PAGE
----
In Timothy Neat and John Berger’s Walk Me Home – the opening film of the 2019 Folk Film Gathering – storytelling is presented as a means of connection; a magical, uncanny force bringing people and places into closer alignment.

Screening for the first time in Edinburgh since 1993 (from a newly-digitised version prepared specially for the festival), Walk Me Home follows scientist Cloud (Angela Winkler) and former political prisoner William (Berger) who are magically transported from Germany to the Scottish island of Inch Kenneth through a story they tell each other about love and togetherness.

As in Play Me Something, which opened the first ever Folk Film Gathering in 2015, storytelling for Neat and Berger is a powerful source of conviviality; a means of building community.

Storytelling and its ability to build shared experiences are at the heart of the programme for the 2019 Folk Film Gathering, the world’s first folk film festival, which this year explores a series of films from Scotland, Italy, Finland, Mexico and Australia placing storytelling and storytellers at their heart.

Speaking to audience members over the four years of the Folk Film Gathering, I continue to be struck by the extent to which audiences in Scotland still go to the cinema seeking a sense of togetherness.

Sure, there also remains the size of the screen and the ability to disappear into a darkened, dream-like space, but – crucially – it seems audiences still go to the cinema to share an experience with other people.

The programme of films this year looks to build upon that capacity to bring people together through live music, storytelling and audience discussions.

Traditional arts performances introduce almost all our screenings – such as mini concerts from BBC Folk Musician of the Year Rachel Newton (who introduces Seachd: The Inaccessible Pinnacle, a celebration of the Gaelic oral storytelling tradition) and celebrated songwriter Alasdair Roberts (who introduces an adaptation of Alan Garner’s Red Shift).

The annual ‘film ceilidh’ – where short films are interspersed with stories, songs and audience discussion – focuses on the work of Wishaw’s undersung, queer avant-garde pioneer Enrico Cocozza, alongside contributions from Alun Woodward (Lord Cut Glass, The Delgados), Professor Joe Farrell, and Donald Smith (TRACS); whilst, elsewhere, the Folklore Tapes perform – for one night only – a newly commissioned score for Alexander Dovzhenko’s magical masterpiece of Ukranian cinema, Zvenigora.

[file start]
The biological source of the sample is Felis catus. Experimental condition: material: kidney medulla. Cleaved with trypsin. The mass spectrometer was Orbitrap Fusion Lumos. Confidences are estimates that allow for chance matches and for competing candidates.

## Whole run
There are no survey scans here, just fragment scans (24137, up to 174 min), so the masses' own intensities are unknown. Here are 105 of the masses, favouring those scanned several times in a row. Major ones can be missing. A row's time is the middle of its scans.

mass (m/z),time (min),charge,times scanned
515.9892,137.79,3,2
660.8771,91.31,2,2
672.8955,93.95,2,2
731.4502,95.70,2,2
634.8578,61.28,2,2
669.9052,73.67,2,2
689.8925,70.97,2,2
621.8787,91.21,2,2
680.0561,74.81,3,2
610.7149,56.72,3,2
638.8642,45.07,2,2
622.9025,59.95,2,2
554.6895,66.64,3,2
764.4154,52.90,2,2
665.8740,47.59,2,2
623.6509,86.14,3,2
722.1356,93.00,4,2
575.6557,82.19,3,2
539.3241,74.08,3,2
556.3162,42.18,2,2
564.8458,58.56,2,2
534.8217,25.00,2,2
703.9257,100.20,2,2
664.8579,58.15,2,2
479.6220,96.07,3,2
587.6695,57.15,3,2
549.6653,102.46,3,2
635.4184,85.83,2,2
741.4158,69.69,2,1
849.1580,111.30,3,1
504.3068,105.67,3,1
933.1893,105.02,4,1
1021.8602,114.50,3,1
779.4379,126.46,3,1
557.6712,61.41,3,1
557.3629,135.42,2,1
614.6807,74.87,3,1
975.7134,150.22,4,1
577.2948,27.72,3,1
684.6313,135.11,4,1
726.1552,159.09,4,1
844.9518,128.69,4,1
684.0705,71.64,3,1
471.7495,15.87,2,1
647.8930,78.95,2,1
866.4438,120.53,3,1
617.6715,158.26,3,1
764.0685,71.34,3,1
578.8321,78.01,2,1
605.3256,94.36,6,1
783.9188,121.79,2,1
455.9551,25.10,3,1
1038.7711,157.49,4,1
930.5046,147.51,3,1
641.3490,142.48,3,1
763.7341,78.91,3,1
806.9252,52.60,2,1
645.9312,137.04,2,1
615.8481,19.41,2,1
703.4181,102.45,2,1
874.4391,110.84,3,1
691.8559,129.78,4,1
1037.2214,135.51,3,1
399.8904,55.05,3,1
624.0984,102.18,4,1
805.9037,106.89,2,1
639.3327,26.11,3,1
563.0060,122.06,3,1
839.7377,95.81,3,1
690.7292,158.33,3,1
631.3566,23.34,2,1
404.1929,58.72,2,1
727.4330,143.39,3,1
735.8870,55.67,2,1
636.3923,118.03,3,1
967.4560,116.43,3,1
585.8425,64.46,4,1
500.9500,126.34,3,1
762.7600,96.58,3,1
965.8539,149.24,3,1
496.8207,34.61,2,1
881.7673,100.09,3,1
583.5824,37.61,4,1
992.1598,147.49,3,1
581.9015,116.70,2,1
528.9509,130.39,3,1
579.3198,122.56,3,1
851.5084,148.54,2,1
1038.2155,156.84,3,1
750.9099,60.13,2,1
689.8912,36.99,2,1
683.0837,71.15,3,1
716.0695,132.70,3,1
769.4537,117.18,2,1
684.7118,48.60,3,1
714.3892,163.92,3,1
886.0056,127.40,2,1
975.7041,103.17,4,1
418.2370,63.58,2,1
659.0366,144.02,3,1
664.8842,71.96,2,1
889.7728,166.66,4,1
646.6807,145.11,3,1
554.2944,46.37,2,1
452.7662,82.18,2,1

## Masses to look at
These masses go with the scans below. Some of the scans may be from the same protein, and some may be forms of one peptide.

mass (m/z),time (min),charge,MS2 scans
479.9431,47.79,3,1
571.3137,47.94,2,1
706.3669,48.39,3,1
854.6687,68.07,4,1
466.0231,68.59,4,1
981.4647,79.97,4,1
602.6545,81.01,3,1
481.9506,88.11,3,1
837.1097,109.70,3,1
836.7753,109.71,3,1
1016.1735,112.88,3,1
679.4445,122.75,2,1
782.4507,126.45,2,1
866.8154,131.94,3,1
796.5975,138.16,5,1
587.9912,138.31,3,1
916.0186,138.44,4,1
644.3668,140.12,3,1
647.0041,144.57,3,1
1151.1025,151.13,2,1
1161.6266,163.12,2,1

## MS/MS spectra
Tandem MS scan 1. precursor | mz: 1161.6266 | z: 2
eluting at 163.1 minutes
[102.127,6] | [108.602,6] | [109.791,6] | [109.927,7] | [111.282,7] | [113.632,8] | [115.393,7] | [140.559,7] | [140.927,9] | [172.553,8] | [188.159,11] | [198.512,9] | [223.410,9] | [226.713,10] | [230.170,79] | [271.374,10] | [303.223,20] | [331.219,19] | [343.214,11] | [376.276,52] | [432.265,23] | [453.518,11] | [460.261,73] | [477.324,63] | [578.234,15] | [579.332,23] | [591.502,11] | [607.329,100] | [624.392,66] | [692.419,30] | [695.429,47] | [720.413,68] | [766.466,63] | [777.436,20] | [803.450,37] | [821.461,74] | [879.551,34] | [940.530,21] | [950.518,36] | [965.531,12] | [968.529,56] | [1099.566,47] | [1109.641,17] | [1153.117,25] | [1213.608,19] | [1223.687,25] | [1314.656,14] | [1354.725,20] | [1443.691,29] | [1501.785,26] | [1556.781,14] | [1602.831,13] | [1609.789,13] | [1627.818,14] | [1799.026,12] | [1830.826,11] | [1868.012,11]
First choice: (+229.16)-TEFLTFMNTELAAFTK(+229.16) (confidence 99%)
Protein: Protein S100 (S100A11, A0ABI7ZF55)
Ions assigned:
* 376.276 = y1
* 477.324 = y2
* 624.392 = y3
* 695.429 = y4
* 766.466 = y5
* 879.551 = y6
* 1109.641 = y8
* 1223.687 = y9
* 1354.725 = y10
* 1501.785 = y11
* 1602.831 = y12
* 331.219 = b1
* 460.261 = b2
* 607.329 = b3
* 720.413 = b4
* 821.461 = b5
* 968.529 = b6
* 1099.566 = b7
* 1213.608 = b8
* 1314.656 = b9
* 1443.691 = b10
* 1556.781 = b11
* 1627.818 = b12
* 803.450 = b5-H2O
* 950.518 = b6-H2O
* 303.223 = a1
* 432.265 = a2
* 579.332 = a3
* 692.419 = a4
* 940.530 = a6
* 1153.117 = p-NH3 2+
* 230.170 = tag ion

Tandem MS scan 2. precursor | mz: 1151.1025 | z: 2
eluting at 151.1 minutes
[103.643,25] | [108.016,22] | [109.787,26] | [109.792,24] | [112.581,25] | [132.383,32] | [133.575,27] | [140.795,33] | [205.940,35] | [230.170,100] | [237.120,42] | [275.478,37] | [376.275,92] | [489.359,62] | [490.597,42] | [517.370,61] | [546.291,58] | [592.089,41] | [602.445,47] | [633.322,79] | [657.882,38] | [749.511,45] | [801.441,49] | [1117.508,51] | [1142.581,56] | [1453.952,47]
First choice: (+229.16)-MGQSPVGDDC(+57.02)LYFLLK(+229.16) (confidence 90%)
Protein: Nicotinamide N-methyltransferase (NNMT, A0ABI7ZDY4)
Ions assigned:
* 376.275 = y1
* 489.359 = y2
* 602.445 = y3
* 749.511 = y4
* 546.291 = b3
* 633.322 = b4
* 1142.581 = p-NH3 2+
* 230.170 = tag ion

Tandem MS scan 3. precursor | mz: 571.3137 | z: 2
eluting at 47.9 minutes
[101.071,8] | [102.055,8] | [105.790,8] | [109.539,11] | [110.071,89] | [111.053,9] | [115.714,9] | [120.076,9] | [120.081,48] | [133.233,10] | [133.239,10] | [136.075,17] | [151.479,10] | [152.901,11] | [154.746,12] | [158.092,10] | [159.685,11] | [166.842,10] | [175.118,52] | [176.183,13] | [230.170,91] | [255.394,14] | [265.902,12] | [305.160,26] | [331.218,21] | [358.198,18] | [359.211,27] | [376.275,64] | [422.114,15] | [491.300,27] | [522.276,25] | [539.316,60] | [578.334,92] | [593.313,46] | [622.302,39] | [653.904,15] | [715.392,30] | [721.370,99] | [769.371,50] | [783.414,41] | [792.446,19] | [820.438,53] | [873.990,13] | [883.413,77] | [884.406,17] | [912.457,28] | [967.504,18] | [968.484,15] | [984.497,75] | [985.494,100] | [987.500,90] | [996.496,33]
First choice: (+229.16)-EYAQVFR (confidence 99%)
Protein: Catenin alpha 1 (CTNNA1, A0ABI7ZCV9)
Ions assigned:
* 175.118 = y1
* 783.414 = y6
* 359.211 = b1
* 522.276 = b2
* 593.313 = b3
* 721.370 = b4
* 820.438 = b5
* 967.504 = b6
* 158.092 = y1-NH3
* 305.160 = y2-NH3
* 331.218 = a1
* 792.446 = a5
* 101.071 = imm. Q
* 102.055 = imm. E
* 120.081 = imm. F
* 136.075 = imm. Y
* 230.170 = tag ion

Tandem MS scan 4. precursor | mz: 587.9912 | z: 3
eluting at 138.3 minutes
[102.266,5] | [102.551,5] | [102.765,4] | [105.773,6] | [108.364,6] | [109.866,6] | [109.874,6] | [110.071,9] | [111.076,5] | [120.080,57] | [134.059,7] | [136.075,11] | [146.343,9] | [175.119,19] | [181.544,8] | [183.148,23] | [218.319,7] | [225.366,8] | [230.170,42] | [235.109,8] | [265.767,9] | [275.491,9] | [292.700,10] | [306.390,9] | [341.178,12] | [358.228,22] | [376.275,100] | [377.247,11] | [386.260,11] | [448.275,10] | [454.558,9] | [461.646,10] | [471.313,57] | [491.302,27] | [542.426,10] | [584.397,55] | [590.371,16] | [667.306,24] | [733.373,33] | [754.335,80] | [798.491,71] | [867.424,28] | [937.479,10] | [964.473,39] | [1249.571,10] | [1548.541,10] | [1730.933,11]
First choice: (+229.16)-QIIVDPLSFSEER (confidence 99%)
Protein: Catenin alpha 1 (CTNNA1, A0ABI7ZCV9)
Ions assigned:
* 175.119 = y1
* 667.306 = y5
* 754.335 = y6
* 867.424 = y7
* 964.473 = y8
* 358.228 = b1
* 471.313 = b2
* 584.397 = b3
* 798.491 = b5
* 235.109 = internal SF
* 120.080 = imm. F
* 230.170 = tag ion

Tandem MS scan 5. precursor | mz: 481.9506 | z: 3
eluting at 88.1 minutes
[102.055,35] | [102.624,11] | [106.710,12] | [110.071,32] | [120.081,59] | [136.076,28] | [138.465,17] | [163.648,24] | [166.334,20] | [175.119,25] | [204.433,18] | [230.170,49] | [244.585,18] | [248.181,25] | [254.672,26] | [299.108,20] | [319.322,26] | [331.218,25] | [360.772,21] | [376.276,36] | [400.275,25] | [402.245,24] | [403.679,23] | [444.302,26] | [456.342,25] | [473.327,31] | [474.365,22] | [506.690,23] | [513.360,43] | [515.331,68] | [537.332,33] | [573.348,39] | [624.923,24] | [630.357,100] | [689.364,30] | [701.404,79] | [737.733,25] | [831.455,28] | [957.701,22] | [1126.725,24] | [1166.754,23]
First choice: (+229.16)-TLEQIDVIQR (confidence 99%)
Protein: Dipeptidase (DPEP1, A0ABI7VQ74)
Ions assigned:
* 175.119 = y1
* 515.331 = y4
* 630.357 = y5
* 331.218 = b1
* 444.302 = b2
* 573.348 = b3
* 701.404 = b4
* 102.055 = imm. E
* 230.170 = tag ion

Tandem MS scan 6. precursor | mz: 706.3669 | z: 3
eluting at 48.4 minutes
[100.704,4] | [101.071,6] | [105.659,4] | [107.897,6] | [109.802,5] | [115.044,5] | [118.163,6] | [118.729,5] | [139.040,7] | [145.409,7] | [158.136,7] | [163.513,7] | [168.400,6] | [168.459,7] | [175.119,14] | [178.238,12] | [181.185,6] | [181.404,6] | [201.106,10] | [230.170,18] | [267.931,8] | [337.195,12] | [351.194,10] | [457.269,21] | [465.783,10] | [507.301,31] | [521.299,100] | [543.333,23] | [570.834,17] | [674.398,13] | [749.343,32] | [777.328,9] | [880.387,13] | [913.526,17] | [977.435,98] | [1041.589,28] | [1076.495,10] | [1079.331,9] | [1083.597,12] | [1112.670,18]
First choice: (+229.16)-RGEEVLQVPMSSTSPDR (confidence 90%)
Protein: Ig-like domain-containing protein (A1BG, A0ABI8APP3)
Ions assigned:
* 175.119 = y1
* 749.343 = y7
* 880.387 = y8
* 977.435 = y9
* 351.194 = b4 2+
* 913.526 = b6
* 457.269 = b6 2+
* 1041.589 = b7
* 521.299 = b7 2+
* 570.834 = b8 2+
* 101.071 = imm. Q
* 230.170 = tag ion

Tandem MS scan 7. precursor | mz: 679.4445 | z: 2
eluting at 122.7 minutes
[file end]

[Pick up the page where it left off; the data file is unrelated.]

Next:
Considering the resonances explored in Folklore Tapes score between deep-rooted oral storytelling traditions in Scottish and Ukraine, reminds us of another fundamental characteristic of storytelling: it’s ability to transport. Walk Me Home – which uplifts both characters and audience from a divided Germany to a Scottish island idyll – is full of trains, planes, boats, buses and helicopters; means of travel and people undertaking journeys.

So, too, can cinema transport us via the power of storytelling and imagination, beyond established borders, to new points of connection. Following the international solidarities of the Scottish folk revival, our 2019 programme looks again to frame the local as a point of departure.

Amongst a core of Scottish cinema – including a rare chance to see The Silver Darlings in 35mm – our programme invites audiences to journey to Italy, for Pasolini’s gloriously irreverent compendium of folk tales The Decameron, and to Eastern Europe, for Rainer Sarnet’s visionary treatment of Estonian folklore in the spooky, blackly-hilarious November.

With the ability to travel, however, comes a certain responsibility to tread carefully and respectfully, and the programme remains alive to the dangers of Western imperialism and exoticism, with a spotlight on indigenous directors (such as Tracey Moffat’s BeDevil and the Scottish premiere of Itandehui Jansen’s Times of Rain) and a chance to see to Charles Burnett’s neglected masterpiece of African-America cinema, To Sleep With Anger.

Neat and Berger described Walk Me Home fittingly as ‘a child of the Europa Prize’ and, as the UK teeters on the edge of constitutional chaos, its celebration of storytelling as a transnational means of connection and community is as pertinent as ever. This year the Folk Film Gathering celebrates – through both traditional and modern forms of storytelling – Scotland’s many connections, commonalities and solidarities with the rest of the world.